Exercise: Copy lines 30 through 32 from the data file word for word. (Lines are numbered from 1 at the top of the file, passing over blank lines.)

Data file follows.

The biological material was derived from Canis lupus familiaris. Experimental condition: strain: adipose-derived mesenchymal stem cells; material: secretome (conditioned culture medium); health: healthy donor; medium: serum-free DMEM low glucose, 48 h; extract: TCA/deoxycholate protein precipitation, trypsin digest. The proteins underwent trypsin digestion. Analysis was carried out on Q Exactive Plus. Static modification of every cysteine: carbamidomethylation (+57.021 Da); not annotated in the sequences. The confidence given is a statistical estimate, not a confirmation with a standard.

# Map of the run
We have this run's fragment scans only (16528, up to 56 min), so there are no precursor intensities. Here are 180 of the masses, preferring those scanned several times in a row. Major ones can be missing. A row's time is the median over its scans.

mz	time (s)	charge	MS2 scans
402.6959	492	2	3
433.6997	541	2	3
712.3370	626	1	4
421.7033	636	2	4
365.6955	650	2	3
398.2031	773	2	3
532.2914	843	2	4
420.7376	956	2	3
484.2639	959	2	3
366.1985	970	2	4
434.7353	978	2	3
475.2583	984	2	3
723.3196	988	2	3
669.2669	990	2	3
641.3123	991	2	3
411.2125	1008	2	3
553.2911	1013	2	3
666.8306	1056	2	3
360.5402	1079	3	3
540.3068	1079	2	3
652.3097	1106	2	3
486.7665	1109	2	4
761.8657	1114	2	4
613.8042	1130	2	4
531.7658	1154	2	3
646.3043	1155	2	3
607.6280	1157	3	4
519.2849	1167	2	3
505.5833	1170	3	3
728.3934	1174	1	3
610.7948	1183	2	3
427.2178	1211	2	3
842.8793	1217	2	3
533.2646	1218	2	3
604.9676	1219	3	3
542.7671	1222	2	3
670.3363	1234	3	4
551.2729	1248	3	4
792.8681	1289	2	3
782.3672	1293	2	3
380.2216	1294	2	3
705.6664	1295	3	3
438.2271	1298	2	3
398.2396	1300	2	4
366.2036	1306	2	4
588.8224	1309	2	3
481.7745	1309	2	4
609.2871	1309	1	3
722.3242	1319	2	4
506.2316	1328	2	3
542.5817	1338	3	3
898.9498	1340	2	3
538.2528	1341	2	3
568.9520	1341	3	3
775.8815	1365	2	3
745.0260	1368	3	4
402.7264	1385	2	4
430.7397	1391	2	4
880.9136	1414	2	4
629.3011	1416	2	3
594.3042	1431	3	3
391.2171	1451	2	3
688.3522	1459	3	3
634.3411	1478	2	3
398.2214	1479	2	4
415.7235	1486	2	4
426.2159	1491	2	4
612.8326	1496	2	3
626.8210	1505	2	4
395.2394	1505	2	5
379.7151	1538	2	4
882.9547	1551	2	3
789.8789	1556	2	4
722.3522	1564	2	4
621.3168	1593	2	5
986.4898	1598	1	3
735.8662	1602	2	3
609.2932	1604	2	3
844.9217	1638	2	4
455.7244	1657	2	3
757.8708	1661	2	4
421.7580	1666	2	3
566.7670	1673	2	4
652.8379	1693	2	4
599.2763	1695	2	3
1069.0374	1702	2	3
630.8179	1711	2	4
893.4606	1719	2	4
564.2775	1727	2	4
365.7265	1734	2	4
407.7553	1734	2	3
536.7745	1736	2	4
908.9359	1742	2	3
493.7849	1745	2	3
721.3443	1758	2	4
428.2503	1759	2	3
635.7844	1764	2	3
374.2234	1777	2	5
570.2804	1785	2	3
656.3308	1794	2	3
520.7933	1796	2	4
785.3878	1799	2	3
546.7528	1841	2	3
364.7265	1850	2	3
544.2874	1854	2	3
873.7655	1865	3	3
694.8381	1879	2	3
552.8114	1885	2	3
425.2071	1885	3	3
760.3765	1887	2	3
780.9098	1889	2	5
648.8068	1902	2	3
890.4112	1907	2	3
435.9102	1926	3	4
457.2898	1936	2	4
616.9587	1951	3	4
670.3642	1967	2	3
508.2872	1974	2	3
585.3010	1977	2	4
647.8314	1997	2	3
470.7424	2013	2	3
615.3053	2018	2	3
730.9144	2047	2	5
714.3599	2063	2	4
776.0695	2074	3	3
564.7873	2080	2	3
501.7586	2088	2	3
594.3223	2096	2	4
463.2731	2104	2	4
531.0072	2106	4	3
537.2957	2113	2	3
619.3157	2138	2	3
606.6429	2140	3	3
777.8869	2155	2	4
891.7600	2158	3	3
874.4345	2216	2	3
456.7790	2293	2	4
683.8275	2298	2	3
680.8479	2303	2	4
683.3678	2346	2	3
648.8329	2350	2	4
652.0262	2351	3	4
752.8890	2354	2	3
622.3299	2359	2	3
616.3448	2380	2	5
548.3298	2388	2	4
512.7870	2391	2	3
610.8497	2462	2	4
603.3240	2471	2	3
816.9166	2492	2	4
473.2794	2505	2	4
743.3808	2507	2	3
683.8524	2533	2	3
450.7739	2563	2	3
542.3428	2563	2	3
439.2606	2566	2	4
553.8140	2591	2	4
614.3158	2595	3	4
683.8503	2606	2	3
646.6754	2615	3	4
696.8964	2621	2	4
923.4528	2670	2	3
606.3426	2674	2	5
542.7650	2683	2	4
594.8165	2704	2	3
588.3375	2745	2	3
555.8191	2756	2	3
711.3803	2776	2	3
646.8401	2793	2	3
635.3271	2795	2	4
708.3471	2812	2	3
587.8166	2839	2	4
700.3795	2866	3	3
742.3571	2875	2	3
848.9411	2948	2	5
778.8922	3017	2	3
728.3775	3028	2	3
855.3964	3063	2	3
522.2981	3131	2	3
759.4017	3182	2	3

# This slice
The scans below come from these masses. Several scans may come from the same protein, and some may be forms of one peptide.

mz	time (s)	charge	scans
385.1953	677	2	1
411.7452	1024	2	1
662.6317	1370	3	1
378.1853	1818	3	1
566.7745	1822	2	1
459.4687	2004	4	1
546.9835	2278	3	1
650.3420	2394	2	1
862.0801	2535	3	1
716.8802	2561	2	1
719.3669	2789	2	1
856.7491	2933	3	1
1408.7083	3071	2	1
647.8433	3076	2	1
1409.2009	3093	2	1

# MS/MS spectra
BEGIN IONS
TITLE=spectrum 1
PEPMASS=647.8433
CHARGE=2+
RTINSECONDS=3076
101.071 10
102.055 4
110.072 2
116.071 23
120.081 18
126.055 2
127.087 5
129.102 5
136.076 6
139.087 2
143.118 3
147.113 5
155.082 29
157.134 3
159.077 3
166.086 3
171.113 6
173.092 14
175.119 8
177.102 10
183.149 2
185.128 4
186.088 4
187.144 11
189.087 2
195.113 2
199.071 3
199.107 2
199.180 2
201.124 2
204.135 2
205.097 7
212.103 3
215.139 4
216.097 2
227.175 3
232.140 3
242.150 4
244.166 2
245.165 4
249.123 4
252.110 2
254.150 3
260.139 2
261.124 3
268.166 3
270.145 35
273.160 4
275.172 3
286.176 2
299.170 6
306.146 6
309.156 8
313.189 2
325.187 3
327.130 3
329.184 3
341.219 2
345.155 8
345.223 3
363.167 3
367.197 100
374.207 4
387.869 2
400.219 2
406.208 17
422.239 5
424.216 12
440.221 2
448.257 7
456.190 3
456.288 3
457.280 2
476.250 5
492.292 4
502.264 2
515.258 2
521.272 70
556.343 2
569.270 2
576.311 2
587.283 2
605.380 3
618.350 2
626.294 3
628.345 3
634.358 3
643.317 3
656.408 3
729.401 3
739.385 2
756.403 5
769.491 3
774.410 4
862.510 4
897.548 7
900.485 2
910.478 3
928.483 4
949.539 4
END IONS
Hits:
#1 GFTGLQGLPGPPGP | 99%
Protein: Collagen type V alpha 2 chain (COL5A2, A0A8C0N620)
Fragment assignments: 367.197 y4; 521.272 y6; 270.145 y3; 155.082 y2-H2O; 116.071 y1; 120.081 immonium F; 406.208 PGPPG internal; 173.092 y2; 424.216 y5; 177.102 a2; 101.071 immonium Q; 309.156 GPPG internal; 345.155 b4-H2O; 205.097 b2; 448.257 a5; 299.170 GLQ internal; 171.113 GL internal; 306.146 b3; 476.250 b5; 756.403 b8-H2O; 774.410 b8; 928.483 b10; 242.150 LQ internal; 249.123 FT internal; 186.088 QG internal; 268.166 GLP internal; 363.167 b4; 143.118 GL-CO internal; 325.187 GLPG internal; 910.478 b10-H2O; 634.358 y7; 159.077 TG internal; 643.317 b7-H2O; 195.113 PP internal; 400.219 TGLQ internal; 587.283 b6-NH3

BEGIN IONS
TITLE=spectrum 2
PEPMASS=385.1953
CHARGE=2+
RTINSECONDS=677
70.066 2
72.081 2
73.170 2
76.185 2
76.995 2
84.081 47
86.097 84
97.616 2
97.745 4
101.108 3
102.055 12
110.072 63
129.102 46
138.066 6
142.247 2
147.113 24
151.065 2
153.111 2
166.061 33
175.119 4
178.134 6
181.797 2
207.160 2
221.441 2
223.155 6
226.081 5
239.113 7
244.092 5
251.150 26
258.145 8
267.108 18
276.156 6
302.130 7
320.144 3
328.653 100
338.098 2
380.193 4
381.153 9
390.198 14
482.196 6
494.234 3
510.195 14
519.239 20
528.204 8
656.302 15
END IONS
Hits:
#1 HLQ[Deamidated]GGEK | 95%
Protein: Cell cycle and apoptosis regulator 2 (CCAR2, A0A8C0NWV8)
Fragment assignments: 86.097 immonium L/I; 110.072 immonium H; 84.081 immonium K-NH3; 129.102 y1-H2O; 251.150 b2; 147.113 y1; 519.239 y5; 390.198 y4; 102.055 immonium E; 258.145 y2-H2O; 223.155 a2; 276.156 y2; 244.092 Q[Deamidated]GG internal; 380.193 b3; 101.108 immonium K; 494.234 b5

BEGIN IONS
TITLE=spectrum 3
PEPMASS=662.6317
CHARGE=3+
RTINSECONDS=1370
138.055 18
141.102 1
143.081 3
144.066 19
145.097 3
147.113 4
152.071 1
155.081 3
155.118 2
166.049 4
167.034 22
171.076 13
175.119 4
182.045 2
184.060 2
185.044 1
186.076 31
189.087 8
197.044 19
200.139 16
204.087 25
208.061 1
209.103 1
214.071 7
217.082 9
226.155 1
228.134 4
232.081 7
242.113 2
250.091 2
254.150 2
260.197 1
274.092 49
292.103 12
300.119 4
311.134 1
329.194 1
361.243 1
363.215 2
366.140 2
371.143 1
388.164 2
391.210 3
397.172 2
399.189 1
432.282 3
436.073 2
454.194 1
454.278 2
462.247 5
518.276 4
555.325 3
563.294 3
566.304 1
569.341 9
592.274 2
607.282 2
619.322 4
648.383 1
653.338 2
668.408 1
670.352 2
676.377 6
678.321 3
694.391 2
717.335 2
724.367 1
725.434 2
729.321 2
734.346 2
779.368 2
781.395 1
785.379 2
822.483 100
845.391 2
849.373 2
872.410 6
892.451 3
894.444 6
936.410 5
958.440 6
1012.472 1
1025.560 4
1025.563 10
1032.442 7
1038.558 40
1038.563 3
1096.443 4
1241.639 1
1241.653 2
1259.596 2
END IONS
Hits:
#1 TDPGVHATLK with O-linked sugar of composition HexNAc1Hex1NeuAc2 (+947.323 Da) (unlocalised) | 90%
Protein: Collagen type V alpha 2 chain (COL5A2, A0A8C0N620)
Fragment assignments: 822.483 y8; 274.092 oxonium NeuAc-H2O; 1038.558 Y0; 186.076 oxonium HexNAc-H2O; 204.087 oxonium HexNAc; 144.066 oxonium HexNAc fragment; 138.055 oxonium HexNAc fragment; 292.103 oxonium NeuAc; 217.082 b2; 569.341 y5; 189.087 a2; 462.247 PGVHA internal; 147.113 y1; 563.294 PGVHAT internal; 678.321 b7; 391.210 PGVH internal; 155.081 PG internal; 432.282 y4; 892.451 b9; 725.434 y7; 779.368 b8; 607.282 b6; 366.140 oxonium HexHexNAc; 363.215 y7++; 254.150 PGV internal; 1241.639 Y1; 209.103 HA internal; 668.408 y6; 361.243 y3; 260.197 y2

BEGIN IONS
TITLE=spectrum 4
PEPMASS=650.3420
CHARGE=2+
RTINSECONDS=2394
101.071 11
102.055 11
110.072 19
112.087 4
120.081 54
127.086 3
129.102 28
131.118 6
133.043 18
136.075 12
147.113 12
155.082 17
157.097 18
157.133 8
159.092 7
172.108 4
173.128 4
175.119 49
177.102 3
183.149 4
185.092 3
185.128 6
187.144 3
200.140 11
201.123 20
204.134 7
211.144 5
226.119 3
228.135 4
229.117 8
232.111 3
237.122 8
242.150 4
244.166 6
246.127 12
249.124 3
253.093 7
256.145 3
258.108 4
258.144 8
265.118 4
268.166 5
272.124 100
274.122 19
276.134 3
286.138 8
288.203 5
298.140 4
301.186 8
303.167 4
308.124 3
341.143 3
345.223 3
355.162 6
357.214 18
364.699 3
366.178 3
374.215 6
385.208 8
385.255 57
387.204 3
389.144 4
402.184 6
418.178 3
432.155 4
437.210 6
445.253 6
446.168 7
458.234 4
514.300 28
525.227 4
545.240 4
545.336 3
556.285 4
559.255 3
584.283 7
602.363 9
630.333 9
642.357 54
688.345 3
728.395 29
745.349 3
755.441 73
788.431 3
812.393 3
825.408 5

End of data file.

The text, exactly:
646.3043	1155	2	3
607.6280	1157	3	4
519.2849	1167	2	3